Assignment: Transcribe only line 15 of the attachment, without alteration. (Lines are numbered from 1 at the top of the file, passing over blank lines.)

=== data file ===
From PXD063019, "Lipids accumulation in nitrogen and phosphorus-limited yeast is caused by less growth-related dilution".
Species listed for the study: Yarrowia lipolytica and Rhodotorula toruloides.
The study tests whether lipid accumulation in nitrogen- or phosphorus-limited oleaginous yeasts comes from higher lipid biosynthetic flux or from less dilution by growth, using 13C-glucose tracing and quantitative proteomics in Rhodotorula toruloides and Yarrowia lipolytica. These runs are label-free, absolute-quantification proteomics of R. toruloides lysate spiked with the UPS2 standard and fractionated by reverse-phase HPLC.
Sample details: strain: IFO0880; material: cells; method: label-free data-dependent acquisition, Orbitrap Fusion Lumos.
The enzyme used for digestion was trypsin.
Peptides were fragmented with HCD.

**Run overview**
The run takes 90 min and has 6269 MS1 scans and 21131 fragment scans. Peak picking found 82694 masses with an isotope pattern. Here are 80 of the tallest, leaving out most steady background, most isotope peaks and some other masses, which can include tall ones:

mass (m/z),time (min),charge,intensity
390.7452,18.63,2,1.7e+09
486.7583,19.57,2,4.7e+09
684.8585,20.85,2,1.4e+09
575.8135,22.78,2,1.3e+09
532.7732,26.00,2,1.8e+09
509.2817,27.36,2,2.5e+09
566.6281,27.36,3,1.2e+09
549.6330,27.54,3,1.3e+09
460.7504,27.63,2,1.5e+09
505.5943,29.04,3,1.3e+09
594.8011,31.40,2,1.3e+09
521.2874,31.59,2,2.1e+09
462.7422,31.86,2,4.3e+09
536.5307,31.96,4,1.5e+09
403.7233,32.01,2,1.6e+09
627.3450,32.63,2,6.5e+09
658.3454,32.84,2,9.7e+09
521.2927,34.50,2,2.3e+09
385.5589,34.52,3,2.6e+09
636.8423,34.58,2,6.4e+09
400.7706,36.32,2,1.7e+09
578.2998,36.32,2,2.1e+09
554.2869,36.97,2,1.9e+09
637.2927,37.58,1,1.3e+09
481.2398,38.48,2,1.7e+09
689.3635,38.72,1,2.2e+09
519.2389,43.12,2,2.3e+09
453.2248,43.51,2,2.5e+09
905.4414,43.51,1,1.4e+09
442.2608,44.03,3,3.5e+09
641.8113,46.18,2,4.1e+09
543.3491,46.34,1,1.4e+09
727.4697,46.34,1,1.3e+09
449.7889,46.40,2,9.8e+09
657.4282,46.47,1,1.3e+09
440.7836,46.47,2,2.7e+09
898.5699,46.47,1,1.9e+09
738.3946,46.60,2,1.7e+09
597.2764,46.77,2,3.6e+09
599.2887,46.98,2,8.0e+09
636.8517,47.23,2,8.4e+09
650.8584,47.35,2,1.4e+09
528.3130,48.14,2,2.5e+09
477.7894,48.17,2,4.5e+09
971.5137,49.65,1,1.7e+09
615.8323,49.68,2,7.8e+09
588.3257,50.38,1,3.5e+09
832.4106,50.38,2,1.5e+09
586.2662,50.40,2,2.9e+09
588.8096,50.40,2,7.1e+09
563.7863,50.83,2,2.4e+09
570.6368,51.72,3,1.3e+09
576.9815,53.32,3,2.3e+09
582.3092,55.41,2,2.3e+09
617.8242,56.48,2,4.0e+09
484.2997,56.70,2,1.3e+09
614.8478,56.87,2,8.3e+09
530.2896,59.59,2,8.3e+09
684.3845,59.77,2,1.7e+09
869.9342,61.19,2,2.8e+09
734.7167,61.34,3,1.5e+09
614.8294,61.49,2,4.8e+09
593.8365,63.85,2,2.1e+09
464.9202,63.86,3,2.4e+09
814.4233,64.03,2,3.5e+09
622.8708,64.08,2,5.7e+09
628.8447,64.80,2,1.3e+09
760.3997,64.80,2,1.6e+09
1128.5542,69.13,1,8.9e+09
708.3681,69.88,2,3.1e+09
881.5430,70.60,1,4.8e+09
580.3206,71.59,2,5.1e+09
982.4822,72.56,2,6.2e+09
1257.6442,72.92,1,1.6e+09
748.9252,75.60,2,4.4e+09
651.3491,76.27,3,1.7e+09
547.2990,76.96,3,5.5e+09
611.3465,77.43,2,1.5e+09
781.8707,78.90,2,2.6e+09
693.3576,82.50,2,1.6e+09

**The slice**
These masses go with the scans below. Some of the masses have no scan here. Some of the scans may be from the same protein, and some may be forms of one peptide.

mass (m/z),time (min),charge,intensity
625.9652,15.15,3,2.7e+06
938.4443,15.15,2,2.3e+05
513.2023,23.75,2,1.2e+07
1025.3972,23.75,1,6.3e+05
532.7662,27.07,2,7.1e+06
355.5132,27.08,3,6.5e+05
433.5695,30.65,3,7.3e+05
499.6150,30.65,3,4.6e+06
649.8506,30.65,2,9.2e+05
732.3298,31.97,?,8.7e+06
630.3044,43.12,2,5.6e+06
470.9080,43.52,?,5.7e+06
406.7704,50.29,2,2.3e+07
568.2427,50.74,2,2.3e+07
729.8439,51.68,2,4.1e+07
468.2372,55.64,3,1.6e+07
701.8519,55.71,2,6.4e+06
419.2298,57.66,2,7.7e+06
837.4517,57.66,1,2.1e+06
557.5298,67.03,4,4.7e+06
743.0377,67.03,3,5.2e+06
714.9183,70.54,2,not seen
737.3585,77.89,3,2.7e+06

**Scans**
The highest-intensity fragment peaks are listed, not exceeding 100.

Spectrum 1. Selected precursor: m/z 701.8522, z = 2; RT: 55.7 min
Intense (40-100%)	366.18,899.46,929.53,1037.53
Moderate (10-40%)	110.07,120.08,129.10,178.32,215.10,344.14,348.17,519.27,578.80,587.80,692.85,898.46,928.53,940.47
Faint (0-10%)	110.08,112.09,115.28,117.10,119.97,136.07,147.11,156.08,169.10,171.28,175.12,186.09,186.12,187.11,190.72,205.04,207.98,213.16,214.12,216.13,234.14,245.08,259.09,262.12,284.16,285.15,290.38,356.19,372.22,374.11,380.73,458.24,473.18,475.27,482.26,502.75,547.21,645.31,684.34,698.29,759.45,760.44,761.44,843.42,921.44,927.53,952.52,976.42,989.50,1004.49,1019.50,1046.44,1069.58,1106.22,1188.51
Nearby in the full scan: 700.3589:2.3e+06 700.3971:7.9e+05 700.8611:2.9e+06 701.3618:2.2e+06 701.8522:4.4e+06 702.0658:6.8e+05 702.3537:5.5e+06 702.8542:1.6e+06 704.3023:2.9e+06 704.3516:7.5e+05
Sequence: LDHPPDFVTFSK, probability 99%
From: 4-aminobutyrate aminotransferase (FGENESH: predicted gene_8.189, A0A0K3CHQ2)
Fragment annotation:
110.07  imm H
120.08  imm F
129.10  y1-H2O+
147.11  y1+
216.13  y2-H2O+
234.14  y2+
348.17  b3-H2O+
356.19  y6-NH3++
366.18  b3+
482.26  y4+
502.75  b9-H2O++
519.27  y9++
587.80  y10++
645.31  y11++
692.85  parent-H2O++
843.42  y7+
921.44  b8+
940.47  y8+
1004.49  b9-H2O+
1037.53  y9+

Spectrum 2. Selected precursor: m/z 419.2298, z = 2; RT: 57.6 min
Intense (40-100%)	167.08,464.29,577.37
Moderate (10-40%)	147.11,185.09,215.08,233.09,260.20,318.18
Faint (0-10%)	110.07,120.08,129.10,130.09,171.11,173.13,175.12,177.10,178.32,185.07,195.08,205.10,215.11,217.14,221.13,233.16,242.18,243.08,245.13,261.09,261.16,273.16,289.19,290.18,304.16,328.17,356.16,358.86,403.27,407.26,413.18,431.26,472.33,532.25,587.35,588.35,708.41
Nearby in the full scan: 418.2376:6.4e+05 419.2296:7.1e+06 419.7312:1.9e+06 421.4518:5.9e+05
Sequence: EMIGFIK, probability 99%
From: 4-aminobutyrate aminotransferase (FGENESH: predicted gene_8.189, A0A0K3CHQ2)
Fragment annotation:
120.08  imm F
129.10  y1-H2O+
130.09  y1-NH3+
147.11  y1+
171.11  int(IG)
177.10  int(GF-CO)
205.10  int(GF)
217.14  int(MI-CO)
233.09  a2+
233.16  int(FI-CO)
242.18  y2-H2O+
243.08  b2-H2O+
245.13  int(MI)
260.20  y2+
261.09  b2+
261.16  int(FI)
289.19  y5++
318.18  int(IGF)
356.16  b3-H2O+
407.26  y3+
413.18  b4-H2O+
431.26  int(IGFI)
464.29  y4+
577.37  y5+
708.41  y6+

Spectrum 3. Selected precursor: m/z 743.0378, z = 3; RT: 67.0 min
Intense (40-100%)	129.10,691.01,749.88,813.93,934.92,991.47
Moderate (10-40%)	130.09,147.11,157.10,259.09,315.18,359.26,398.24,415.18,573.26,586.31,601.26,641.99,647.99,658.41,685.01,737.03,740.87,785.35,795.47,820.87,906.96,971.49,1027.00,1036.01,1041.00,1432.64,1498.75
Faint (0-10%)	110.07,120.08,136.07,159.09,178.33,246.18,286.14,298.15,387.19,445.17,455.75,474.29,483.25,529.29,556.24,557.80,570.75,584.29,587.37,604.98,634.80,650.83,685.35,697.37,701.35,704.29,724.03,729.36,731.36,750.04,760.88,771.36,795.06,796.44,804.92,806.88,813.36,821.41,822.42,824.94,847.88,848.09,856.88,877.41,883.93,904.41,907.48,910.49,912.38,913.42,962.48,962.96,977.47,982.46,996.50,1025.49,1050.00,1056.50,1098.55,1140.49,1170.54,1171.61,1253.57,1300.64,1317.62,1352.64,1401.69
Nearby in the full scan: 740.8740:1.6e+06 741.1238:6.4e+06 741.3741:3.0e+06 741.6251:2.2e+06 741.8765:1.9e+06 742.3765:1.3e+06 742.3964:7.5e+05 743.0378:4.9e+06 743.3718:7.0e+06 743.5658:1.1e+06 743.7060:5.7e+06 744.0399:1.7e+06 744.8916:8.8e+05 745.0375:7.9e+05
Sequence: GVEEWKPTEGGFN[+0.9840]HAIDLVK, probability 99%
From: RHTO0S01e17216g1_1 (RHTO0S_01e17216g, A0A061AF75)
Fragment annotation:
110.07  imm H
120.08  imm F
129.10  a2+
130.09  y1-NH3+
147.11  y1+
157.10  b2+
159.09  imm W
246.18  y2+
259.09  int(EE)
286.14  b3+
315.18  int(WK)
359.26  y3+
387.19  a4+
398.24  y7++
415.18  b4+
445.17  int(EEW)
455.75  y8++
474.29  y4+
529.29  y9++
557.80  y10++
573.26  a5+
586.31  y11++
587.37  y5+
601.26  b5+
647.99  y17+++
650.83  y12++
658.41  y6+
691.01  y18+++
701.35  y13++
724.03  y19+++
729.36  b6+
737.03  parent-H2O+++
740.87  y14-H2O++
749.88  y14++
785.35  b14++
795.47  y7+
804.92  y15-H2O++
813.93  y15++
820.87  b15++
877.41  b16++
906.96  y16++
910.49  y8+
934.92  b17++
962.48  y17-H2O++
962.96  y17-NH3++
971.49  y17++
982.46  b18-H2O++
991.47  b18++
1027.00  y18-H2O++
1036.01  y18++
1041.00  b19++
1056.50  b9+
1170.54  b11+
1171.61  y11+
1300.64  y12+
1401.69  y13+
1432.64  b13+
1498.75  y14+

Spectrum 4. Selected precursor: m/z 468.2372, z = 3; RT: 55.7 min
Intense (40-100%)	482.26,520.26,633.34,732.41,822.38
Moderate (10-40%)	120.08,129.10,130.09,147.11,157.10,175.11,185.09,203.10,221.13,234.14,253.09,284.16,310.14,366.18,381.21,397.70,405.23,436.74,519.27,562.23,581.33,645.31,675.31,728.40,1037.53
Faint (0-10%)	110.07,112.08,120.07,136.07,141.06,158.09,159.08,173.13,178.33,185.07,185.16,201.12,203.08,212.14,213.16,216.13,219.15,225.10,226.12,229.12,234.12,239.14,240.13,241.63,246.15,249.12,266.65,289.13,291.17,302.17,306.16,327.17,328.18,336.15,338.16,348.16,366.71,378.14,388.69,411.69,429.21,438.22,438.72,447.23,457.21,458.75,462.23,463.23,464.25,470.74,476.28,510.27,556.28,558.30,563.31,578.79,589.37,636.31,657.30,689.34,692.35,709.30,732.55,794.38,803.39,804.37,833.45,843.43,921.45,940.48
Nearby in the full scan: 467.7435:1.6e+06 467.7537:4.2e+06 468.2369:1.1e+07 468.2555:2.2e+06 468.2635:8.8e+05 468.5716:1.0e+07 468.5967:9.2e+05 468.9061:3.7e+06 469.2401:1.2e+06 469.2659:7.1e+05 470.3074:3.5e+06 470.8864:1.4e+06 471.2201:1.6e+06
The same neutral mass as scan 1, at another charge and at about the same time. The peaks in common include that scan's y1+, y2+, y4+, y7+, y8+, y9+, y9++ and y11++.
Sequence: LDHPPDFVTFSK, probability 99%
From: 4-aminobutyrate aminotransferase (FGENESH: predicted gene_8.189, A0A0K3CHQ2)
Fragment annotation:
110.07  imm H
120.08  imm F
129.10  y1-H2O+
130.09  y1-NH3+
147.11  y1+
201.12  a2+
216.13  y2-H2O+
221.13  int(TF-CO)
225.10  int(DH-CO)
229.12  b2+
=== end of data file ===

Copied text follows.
509.2817,27.36,2,2.5e+09